10th- Fixed breastworks and camped in rear of them. Clebornes Division and other brigades occupy our front. General McPhearson’s troops have cut off the railroad at Resaca. Built breastworks all night. Could see the Rebs on the other side of the mountain. Cannonading could be heard from the direction of Dalton.

11th- Rained very hard last night and water is running through the camp site. Remained in the breastworks the entire day. Heavy firing near Buzzards Roost.

12th- Left Mill Creek at 7 a.m. and marched to Snake Creek Gap at sundown. Passed large wagon trains and troops encamped. Saw Generals McPhearson, Thomas, and Logan. Also Kilpatricks Cavalry. Moved a total of 6 miles towards Resaca.

13th- Friday- remained near the gap until afternoon. General Kilpatrick came in wounded before noon. Moved at 5 p.m. about 5 miles and found our Division skirmishing. Took up position on the hill and threw up breastworks and rested for the night.

14th- We remained in position in front of Sherman’s headquarters until afternoon. Skirmishing began at daylight and soon heavy fighting rolled along the line. At 3 p.m. the regiment fell in and marched quickly 4 miles to the left. All the troops were loud in praise of Hooker. We got in position about 11 p.m. and at 3 am were rounded up to get rations. The troops have captured some artillery and had success all along the line.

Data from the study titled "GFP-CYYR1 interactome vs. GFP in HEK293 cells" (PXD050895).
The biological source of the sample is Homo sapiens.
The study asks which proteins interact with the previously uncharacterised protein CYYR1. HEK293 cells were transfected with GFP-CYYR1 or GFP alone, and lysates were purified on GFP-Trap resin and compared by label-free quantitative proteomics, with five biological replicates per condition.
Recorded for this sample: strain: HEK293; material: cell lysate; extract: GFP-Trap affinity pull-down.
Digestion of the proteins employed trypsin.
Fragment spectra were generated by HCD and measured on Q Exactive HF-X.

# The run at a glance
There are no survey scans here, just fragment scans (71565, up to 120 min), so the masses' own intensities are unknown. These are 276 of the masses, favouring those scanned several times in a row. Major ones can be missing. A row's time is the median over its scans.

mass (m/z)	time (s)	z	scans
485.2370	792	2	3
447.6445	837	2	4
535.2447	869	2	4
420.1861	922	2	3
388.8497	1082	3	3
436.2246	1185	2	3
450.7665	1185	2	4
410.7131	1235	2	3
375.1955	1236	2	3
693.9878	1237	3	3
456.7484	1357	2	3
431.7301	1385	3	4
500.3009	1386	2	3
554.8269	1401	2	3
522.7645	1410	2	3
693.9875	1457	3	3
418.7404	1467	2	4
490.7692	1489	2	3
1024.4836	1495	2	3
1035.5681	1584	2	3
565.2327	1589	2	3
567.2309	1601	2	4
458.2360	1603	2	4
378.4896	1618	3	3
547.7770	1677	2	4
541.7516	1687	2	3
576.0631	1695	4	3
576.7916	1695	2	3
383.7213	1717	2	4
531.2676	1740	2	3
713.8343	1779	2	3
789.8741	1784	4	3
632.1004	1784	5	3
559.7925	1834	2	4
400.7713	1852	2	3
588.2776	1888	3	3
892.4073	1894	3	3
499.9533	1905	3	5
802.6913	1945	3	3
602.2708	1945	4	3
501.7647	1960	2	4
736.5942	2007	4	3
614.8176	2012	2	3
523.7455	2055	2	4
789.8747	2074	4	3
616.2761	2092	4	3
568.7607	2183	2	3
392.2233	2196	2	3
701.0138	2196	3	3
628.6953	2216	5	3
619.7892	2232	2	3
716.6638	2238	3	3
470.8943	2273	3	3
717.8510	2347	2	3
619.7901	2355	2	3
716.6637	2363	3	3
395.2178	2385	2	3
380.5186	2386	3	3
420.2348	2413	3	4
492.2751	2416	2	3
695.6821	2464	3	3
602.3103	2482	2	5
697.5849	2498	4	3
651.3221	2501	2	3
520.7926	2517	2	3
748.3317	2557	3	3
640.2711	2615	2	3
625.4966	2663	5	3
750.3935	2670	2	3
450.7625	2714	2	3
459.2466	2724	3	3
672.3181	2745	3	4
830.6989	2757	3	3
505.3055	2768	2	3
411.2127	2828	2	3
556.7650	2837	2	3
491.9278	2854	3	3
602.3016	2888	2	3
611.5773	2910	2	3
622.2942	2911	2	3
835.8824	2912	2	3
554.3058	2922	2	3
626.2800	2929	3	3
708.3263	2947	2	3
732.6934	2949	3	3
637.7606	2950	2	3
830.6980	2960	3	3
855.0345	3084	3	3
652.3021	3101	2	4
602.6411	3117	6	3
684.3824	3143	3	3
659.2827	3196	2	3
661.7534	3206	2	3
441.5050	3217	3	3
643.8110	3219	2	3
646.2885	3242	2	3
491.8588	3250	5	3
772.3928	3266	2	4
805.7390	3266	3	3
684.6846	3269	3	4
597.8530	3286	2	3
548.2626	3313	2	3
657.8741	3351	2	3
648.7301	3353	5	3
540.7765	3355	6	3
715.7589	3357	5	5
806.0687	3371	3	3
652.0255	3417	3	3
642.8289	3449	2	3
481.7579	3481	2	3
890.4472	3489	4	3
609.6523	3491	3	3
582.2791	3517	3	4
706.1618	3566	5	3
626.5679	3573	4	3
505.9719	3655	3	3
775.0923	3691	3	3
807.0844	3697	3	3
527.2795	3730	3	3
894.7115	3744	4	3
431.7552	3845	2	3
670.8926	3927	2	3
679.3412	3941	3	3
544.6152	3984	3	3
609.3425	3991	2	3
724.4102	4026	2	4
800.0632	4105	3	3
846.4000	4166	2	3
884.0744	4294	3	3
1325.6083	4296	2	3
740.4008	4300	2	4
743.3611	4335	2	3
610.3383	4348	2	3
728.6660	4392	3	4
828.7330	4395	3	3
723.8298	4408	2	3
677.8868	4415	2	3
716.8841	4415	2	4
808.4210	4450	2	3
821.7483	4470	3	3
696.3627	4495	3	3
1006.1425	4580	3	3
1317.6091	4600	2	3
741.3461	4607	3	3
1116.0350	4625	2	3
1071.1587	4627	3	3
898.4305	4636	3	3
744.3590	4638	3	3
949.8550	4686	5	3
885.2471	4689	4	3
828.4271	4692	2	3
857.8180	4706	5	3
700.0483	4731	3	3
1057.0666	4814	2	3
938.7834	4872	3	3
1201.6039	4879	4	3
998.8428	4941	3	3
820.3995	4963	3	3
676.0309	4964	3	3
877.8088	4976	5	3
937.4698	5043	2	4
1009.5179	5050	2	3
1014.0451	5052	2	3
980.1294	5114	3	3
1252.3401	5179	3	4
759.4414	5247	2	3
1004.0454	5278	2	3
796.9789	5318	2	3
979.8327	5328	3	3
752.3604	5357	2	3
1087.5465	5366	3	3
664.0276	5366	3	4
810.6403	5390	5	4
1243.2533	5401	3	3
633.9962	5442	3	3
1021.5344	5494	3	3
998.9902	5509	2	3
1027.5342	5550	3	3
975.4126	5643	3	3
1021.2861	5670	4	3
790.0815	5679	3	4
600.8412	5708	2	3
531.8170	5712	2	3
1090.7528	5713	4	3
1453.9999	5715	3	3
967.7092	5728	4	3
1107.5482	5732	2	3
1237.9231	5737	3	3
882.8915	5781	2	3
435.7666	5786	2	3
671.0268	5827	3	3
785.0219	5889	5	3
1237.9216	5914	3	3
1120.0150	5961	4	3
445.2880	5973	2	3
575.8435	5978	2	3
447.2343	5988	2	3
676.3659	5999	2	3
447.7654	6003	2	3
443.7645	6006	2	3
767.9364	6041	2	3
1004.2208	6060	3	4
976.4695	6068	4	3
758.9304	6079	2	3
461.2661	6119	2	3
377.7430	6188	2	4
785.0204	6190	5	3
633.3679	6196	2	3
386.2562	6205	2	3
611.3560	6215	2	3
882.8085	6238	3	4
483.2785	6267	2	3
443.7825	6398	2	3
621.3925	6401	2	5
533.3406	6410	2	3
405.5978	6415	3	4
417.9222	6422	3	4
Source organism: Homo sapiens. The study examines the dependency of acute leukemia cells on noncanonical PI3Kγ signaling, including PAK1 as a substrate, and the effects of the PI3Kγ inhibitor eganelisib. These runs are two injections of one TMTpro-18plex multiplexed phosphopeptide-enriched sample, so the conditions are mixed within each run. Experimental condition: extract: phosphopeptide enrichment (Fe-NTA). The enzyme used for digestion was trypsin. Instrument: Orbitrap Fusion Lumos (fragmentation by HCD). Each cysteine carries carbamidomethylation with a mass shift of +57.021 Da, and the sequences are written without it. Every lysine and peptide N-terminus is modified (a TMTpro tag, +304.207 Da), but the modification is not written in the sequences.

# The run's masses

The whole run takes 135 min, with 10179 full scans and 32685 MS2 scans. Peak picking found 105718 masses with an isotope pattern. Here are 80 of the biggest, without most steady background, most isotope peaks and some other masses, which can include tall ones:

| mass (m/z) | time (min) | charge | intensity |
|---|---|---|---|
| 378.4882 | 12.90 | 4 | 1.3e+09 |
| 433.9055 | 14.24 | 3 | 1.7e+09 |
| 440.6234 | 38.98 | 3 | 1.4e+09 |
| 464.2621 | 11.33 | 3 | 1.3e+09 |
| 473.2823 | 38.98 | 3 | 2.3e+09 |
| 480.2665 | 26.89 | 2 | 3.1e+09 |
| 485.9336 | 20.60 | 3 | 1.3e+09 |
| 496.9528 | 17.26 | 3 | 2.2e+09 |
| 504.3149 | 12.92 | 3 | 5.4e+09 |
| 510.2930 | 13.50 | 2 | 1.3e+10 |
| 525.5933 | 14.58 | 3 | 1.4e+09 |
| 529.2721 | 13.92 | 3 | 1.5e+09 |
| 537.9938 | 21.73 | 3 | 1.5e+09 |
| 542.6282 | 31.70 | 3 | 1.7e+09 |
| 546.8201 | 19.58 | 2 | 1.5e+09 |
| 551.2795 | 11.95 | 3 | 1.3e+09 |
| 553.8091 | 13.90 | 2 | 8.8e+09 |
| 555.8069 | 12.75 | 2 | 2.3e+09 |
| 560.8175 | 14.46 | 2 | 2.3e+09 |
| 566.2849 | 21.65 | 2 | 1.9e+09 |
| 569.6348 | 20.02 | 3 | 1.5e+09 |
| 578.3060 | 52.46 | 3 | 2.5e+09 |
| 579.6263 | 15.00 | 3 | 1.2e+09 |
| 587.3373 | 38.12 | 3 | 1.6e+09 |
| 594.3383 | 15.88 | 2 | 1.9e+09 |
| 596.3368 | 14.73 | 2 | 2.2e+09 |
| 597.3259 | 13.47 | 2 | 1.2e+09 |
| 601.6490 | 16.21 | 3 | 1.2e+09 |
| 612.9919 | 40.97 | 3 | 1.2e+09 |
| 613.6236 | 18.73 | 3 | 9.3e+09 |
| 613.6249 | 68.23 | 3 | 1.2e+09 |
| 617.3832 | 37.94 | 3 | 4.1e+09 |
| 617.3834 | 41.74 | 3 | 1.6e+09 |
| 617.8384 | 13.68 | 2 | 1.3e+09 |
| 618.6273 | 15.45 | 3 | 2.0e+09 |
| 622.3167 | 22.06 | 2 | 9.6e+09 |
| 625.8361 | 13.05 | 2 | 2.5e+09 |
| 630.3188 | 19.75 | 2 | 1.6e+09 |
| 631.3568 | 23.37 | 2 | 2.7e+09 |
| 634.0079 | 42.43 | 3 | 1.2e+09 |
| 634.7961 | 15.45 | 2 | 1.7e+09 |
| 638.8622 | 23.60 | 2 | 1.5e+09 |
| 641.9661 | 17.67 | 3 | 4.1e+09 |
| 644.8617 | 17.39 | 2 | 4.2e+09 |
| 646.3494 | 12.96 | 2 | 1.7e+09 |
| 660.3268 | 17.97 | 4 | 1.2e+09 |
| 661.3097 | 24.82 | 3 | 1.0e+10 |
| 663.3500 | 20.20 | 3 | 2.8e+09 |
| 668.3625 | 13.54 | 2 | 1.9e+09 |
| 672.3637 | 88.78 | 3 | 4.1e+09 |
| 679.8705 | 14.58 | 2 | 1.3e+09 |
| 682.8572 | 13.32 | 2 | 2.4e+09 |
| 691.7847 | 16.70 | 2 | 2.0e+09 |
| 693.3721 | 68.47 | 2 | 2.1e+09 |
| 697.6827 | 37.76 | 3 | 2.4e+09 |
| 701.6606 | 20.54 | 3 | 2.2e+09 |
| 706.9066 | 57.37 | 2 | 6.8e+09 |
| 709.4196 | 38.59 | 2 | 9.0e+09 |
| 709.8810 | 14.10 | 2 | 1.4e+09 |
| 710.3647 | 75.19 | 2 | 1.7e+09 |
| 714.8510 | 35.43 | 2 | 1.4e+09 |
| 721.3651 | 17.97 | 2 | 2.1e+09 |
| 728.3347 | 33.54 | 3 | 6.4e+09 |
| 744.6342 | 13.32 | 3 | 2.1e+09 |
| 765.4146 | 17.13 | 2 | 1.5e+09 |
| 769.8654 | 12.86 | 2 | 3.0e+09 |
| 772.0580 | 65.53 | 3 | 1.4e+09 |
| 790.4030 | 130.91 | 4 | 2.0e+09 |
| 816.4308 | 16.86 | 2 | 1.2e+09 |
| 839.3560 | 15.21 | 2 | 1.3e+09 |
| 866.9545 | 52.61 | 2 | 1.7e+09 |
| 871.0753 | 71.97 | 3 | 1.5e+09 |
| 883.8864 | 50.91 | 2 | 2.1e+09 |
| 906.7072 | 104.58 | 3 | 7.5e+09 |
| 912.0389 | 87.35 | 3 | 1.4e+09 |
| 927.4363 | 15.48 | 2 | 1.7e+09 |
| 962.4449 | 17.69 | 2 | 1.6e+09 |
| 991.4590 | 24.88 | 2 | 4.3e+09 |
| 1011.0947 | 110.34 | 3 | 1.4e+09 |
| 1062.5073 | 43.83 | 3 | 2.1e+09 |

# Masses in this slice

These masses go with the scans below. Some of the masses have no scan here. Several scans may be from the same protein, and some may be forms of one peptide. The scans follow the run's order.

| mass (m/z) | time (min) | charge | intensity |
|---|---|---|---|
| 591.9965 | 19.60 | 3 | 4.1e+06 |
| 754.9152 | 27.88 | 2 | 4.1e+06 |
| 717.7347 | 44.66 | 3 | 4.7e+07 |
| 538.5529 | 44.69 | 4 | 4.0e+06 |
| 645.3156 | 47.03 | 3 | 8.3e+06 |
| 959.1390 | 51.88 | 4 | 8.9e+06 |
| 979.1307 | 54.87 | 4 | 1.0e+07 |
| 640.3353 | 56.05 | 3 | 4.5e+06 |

15th- Moved to the right about ½ mile. Formed in behind the 3rd Division and advanced until the balls, shell, and canister flew lively. Part of our division charged and just as our brigade was going in the rebs charged our battery. Our troops held fast and drove them back. General Hooker and Butterfield were under fire near us. We took the advance and skirmished till after dark. Our left was very successful. Five men wounded.

16th- During the night we moved about and our batteries fired so much we slept little. During the night the 5th Ohio advanced cautiously and dug through the fort and brought off 4 brass guns loaded with canister. We found the rebs gone this morning. We soon set out in pursuit. Our regiment was in the advance of our division. We found guns, sabers, dead horses, ammunition, etc. strewn about the road. We crossed the road one mile north of Resaca at noon then crossed the river on a ferryboat at about 5 p.m. After coming several miles we found Stoneman’s Cavalry. We crossed another river and set up camp. Crossed Connesauga and Coosawatie Creeks during the pursuit.

17th- We remained on the bank of the Coosawatie River until noon when General Hooker came up and we again set out. Marched about 7 miles and camped east of Calhoun. We found our wagon train there. We captured some prisoners along the way.

18th- Reveille at 3 am and were on the march before 5. Soon stopped to let the wagons of the 14th Corps pass by. We marched in a zig zag fashion at a quick pace. We stopped a short time for dinner and then kept on till after 8 p.m. when they reached Gravely Plateau. The rebels left here three hours ago and General Johnson had his headquarter at a fine house near by. Very hot.